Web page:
Before Sunday’s hail storm shredded Terral Balzer’s crops, the Worden farmer had a feeling things were going just a little too well.
All spring, the rain had been falling at the just the right times. The cold temperatures never dipped to freezing. His crops went into the ground a couple weeks later than usual, but not too late. Spring had been so calm Balzer was uneasy.
“It seemed pretty normal. Everything was going so good,” Balzer said. “Someone even asked me in church, they said ‘Man it looks good.’ That kind of scared me.”
Calm periods always seem to be punctuated by storms. Sunday’s was an emphatic exclamation point.
Hail, in some places larger in diameter than a golf ball, mowed a 3,000 acre patch quilt across sugar beet farms from Billings to Hardin. In some instances the distance between farms decimated and farms spared was only a mile.
“I got lucky and missed it,” said Leroy Gable who farms near Huntley, roughly two thirds of the way between the Billings Heights and Balzer’s place West of Worden. Both Worden and Billings Heights were clobbered. “We got the wind and the rain and some real small hail for about five minutes. It wasn’t too bad really.”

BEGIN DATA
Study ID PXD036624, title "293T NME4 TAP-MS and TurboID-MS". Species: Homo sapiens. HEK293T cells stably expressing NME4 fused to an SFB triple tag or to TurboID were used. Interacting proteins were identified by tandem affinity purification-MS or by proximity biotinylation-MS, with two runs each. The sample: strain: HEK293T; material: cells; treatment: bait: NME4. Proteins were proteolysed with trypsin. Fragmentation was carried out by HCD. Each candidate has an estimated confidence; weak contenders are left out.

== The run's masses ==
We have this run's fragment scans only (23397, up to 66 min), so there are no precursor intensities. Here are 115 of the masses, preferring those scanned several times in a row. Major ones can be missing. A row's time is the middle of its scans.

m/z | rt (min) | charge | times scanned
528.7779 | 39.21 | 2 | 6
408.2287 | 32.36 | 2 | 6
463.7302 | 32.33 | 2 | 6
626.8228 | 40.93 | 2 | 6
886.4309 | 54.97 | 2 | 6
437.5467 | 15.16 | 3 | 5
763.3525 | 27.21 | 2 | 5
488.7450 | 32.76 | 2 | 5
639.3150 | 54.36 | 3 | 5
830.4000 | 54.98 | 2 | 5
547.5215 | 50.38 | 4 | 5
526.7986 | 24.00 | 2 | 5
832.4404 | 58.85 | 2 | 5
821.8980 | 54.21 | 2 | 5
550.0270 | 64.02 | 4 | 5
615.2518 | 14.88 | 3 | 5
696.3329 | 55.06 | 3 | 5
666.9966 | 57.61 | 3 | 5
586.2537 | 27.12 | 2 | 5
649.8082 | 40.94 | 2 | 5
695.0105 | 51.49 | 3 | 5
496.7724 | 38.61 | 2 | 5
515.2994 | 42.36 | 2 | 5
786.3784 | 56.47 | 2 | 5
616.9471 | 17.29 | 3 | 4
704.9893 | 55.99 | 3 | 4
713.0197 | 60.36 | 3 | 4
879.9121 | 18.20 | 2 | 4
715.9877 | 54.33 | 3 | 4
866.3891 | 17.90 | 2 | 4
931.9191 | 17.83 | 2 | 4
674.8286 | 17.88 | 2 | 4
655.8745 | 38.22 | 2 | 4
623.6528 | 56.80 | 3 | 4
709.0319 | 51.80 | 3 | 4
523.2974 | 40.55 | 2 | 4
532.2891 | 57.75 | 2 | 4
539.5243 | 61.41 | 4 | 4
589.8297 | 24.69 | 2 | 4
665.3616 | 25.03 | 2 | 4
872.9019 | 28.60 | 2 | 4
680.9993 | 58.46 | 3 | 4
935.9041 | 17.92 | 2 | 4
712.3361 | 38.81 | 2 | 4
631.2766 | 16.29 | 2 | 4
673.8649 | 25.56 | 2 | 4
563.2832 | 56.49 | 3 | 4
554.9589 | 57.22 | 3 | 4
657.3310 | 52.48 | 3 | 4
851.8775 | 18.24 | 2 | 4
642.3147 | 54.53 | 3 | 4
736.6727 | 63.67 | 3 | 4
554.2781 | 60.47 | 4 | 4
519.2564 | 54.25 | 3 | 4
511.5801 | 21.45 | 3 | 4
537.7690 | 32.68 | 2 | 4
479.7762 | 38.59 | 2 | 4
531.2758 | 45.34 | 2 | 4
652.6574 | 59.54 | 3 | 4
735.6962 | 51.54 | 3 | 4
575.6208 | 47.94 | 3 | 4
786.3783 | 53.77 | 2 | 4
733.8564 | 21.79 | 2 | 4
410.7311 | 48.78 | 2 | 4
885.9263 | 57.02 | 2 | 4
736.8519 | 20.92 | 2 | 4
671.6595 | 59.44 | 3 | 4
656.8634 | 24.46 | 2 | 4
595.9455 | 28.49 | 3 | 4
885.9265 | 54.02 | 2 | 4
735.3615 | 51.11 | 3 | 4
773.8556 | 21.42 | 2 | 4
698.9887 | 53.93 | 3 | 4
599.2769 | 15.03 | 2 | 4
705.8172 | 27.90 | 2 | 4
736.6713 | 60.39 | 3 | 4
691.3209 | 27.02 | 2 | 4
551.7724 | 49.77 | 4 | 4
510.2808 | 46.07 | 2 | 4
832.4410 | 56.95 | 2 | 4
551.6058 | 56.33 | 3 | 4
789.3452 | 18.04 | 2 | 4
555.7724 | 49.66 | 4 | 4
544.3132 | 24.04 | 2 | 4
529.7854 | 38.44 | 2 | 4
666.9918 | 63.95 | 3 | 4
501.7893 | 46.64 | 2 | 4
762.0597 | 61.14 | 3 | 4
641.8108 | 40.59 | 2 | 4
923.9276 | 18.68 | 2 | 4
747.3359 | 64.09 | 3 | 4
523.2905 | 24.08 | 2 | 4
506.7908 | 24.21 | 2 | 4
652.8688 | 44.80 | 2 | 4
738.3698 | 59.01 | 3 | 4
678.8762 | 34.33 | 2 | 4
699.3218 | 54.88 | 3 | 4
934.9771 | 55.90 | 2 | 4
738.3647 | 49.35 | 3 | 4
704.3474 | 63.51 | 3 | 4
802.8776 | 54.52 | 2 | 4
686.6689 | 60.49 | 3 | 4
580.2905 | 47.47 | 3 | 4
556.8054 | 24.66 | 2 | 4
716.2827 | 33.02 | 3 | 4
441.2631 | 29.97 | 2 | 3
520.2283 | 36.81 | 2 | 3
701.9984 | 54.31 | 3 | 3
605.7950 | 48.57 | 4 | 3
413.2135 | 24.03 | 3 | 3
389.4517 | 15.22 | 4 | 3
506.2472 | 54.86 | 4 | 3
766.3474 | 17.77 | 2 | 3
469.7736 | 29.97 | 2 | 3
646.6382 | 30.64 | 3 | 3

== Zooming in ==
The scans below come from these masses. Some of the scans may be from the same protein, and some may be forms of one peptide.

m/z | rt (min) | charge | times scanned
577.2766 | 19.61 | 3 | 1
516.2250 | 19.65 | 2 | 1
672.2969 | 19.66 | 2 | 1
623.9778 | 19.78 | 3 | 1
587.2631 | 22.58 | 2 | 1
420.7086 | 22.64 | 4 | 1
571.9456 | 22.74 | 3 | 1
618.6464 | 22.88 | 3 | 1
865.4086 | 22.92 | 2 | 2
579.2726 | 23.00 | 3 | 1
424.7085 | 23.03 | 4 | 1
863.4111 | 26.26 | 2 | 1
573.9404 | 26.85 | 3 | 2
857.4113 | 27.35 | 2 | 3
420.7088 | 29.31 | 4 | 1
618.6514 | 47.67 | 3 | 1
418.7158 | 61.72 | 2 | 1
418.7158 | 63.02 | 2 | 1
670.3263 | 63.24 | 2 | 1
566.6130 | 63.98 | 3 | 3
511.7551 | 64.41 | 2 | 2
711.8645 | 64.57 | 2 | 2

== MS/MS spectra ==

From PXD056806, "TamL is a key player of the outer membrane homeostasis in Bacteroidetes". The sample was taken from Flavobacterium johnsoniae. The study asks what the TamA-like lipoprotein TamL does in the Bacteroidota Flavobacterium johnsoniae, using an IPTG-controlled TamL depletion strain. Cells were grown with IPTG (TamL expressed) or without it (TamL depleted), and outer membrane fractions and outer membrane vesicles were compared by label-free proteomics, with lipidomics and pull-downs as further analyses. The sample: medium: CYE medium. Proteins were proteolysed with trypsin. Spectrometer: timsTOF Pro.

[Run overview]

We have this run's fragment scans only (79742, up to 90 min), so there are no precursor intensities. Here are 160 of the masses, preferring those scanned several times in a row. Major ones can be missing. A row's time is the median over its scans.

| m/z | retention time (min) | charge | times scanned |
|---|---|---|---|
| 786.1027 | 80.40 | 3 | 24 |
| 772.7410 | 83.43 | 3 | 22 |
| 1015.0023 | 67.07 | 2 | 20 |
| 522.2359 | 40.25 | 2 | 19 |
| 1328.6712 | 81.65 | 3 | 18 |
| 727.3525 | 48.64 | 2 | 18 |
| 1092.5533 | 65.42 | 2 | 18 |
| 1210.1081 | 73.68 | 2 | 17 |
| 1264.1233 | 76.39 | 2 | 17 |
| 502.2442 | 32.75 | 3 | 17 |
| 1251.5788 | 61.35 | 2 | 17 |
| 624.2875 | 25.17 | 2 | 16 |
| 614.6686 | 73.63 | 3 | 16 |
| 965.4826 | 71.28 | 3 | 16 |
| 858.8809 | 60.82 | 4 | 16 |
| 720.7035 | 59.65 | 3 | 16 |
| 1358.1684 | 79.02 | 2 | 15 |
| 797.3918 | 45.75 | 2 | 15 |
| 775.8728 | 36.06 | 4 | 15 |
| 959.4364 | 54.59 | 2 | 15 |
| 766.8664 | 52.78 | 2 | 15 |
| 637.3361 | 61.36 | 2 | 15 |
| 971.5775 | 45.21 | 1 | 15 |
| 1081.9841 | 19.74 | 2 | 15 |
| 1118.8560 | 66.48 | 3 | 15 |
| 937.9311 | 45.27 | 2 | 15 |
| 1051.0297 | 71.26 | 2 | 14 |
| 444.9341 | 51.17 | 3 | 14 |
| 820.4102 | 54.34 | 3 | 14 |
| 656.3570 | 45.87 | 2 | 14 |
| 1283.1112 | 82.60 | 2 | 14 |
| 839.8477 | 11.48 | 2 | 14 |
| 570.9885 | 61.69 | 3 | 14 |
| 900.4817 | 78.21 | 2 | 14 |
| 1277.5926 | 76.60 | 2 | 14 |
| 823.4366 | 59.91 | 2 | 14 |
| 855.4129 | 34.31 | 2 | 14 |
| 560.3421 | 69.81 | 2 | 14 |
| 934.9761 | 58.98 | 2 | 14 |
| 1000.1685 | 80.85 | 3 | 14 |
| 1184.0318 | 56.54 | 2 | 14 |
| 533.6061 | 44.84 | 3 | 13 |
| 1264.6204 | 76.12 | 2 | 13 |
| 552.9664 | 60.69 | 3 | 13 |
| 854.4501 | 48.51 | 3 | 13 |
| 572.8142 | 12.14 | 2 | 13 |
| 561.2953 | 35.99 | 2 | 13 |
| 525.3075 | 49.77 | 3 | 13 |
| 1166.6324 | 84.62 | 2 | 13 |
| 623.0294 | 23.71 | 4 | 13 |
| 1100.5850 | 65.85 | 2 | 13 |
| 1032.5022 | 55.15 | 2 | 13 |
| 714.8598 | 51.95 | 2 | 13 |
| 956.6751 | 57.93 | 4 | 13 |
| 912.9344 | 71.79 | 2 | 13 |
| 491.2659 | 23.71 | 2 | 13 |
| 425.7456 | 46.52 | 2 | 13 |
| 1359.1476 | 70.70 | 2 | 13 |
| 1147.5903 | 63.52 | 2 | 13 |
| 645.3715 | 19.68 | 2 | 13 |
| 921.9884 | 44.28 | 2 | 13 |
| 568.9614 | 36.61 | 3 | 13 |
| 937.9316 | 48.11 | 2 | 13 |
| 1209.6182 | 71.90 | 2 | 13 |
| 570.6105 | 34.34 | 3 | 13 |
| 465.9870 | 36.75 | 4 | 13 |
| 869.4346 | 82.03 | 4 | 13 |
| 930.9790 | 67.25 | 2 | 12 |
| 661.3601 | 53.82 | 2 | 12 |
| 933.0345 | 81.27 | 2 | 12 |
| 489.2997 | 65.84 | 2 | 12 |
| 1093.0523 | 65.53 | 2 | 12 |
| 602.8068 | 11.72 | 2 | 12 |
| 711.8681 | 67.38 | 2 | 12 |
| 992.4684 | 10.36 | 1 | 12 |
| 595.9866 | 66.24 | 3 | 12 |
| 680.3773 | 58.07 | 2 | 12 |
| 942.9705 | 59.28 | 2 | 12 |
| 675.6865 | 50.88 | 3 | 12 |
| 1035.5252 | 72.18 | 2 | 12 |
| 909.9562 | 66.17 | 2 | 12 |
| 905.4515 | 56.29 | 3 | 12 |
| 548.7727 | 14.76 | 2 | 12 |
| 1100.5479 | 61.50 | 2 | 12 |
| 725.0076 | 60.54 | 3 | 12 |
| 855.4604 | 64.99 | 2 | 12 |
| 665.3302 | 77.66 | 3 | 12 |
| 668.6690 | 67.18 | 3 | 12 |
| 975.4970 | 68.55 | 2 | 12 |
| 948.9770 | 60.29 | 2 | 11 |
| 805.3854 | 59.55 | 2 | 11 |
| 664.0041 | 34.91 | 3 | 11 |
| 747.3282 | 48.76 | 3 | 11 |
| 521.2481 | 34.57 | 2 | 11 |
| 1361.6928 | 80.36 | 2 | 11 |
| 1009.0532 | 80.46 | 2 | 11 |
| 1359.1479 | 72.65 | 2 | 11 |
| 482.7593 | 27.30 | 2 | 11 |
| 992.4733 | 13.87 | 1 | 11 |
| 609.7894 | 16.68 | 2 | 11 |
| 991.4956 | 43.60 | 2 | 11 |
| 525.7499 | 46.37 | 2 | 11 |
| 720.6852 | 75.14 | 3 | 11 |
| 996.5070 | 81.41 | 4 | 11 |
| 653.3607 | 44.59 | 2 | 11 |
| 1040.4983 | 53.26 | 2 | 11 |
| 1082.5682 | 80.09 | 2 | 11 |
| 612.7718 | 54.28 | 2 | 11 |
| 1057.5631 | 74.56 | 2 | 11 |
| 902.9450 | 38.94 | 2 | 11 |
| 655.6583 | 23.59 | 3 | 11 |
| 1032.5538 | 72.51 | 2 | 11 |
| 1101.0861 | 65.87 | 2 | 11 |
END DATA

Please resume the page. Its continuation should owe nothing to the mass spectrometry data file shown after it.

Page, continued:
From Worden to Pompeys Pillar, farmers took it on the chin.
Winter wheat, 64 percent of which had been rated good to excellent in the latest U.S. Department of Agriculture crop weather report, took a beating, as did malt barley.
Corn seemed to receive little damage, said Tom Robertus, who sells corn seed for DuPont. Along the Yellowstone River from Park City to Glendive, corn and sugar beets are often grown side by side, but the corn crop has yet to poke through the soil in many places. The crop should be fine, Robertus said.
Sugar beets, with broad leaves that make easy targets, seemed to get the worst of the damage, but it will be days before farmers can determine if they need to replant.
“The heaviest damage was found north of Hardin, west of Billings and north of Worden/Shepherd,” said Randall Jobman, Western Sugar Cooperative agricultural manager in Billings and Lovell. “Most of the hail damaged beets were in the four to six true leaf stage prior to the storm. It is too early to tell if stands were reduced to levels which would require replanting.”
Jobman put the locally affected sugar beet acreage at 3,000, or 12 percent of the beet acres committed to the sugar factory in Billings. Within those 3,000 acres, after a few days some of the crop will begin to green up and recover. Whatever turns pale, will have to be replanted.
For the next several days, Balzer will look upon his sugar beet field from his shop window, hoping for a comeback. It’s the same window from which he watched the calm spring come to a thunderous end, with 59 mph winds and pea-sized hail blanketing the formerly green earth.